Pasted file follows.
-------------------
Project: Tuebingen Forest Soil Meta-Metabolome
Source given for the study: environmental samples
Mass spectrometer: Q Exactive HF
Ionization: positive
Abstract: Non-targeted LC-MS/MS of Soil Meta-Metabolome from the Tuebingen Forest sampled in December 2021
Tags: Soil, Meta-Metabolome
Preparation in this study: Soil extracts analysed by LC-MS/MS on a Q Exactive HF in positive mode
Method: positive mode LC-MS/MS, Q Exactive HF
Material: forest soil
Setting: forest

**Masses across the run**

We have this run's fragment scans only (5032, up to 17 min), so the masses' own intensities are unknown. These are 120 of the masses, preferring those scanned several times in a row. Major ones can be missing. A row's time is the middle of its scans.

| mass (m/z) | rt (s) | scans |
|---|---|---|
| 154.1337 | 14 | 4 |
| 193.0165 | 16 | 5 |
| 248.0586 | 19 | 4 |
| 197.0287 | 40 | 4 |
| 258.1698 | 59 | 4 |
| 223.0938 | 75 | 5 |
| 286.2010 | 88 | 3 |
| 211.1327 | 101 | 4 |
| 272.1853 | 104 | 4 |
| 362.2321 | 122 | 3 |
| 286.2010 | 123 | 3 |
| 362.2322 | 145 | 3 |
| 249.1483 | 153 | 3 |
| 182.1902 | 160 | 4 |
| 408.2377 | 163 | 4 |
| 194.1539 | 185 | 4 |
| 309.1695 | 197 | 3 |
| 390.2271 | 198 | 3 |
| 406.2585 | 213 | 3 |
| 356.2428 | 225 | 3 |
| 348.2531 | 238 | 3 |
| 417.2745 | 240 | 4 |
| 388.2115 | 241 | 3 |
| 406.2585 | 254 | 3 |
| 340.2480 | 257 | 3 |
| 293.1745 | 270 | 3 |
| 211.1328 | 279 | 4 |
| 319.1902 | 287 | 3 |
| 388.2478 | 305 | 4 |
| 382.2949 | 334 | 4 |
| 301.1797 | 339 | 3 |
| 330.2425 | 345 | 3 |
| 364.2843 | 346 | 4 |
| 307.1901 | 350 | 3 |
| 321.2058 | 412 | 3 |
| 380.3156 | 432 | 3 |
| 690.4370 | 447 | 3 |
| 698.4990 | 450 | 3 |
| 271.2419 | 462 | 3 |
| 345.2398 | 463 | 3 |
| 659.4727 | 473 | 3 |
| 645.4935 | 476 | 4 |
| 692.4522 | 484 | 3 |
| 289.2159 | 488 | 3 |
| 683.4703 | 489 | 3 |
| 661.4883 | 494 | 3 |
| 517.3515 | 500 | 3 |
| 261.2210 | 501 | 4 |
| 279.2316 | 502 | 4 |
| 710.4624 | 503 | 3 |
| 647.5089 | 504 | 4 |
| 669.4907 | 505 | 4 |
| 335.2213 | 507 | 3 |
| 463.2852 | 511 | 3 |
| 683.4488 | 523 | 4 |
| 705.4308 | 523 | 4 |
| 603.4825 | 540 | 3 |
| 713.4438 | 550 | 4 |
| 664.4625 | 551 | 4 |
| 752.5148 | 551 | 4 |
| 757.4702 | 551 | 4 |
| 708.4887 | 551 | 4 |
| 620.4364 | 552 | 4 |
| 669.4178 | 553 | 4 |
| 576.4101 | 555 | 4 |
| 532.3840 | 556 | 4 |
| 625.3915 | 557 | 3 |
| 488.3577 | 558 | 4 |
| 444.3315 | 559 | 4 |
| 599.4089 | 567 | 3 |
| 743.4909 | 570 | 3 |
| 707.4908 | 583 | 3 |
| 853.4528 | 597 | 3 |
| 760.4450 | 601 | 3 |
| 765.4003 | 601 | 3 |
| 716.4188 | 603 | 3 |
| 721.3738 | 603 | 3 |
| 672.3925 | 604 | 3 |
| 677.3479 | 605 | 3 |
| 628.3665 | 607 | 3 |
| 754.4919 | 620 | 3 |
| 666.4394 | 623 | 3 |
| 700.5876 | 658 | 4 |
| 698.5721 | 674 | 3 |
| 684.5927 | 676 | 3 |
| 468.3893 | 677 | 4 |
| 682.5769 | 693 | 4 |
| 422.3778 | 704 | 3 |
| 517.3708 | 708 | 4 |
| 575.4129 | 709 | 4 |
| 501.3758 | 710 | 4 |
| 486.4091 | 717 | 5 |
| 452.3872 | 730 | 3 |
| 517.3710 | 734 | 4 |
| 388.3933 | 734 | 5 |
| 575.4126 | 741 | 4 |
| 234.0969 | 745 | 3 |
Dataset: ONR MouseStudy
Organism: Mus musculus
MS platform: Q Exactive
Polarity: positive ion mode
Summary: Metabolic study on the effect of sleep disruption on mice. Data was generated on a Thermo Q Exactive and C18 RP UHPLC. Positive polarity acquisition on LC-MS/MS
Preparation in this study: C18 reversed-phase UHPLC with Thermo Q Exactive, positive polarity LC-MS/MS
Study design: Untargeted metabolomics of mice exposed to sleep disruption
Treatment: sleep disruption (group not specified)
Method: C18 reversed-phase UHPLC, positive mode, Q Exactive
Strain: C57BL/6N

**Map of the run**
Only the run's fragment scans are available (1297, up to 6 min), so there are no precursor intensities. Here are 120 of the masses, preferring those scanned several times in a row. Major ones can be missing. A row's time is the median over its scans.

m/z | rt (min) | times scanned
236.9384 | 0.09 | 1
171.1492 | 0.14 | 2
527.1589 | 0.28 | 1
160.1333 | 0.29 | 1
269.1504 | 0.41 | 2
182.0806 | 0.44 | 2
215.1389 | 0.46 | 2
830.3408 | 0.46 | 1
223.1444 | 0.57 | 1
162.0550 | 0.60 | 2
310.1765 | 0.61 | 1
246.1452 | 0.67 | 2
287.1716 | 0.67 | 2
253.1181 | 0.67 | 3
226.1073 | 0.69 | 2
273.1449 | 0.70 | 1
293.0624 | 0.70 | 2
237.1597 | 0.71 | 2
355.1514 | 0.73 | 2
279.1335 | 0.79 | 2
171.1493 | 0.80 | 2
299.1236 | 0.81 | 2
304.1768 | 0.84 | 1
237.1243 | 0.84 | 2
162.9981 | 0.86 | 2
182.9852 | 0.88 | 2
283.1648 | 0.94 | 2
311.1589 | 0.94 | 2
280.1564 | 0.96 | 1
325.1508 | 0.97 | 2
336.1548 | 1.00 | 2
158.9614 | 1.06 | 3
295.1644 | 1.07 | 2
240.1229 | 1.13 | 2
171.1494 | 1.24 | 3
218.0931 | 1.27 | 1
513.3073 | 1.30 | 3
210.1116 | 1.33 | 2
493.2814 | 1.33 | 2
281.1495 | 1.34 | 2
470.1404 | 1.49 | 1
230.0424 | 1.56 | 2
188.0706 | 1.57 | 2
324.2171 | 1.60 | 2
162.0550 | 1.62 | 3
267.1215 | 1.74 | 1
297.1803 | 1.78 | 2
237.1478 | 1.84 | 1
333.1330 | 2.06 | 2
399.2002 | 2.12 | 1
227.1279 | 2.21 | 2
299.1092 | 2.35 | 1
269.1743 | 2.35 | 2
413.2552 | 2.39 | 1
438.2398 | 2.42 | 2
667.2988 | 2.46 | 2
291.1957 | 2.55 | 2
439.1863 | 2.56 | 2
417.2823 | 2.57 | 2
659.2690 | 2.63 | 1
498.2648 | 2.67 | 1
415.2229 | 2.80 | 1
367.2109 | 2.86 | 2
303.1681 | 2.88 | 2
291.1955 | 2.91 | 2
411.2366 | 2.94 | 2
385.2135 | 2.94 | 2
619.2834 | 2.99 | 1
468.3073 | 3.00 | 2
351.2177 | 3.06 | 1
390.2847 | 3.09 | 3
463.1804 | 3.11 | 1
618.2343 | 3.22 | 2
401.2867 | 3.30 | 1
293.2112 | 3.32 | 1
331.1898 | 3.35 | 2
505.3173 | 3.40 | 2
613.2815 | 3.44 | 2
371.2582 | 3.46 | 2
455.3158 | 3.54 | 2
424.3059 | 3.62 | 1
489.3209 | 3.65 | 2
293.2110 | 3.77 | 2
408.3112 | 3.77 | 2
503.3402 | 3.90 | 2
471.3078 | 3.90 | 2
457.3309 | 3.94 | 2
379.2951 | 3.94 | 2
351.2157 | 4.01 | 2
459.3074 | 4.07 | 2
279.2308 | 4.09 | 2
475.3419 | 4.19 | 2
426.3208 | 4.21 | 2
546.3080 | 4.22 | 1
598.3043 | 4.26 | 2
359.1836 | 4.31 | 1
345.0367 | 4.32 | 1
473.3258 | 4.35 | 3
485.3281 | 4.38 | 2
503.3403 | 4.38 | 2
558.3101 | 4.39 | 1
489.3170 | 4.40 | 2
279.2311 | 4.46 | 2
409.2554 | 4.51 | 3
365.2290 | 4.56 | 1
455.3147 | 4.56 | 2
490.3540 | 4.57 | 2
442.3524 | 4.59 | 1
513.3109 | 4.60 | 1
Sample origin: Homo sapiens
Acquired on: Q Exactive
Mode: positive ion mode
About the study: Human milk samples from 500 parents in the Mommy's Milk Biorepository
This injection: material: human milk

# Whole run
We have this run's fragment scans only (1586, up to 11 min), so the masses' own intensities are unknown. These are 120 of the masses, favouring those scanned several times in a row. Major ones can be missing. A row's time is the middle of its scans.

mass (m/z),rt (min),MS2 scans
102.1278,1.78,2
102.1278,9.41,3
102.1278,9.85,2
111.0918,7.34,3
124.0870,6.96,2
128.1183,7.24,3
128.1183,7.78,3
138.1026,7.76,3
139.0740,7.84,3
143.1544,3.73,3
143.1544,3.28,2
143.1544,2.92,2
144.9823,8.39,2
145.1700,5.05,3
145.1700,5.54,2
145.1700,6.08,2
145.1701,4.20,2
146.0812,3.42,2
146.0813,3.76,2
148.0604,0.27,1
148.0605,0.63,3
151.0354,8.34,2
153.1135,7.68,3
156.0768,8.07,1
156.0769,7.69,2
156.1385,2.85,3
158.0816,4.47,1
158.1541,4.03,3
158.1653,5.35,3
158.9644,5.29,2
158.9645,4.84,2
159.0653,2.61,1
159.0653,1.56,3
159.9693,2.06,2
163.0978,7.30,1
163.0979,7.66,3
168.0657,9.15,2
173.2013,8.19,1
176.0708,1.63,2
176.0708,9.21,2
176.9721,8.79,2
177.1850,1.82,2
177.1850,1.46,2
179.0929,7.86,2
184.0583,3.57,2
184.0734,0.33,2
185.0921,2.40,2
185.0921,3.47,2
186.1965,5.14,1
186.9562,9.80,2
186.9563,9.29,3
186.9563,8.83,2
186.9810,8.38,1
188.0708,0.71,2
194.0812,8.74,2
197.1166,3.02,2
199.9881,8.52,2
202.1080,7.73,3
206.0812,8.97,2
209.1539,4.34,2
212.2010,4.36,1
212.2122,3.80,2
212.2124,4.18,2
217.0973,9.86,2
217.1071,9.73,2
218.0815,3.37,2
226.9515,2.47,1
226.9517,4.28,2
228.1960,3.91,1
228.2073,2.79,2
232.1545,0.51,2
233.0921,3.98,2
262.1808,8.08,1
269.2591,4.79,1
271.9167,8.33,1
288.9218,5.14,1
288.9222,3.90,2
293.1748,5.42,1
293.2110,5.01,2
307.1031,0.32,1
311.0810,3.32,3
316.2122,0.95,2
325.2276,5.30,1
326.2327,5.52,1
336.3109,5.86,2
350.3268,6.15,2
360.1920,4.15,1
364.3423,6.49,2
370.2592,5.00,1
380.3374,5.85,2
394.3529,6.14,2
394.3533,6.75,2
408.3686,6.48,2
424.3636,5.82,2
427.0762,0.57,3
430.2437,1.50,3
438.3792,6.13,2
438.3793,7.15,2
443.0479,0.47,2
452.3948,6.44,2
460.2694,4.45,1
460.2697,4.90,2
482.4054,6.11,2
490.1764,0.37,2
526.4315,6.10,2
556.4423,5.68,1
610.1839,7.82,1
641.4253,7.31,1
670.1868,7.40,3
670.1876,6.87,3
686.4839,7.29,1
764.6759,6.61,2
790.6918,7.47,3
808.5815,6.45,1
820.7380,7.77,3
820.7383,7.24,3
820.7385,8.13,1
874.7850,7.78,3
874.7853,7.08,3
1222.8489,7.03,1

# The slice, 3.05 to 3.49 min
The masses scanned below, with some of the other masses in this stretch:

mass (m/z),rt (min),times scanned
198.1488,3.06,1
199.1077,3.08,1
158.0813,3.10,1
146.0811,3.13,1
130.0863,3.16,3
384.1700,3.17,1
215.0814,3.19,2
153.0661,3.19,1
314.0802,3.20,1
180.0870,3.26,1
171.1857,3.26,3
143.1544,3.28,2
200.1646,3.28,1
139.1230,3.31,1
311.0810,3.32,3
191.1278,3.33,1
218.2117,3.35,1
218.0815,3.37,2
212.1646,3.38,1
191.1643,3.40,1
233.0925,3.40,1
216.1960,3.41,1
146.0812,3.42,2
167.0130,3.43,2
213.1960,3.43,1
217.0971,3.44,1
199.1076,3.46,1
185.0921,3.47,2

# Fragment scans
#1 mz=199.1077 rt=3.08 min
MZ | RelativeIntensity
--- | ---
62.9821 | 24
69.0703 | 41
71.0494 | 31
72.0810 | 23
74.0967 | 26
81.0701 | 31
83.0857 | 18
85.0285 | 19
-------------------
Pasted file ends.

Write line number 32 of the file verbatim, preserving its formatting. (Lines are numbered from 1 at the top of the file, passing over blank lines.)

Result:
| 390.2271 | 198 | 3 |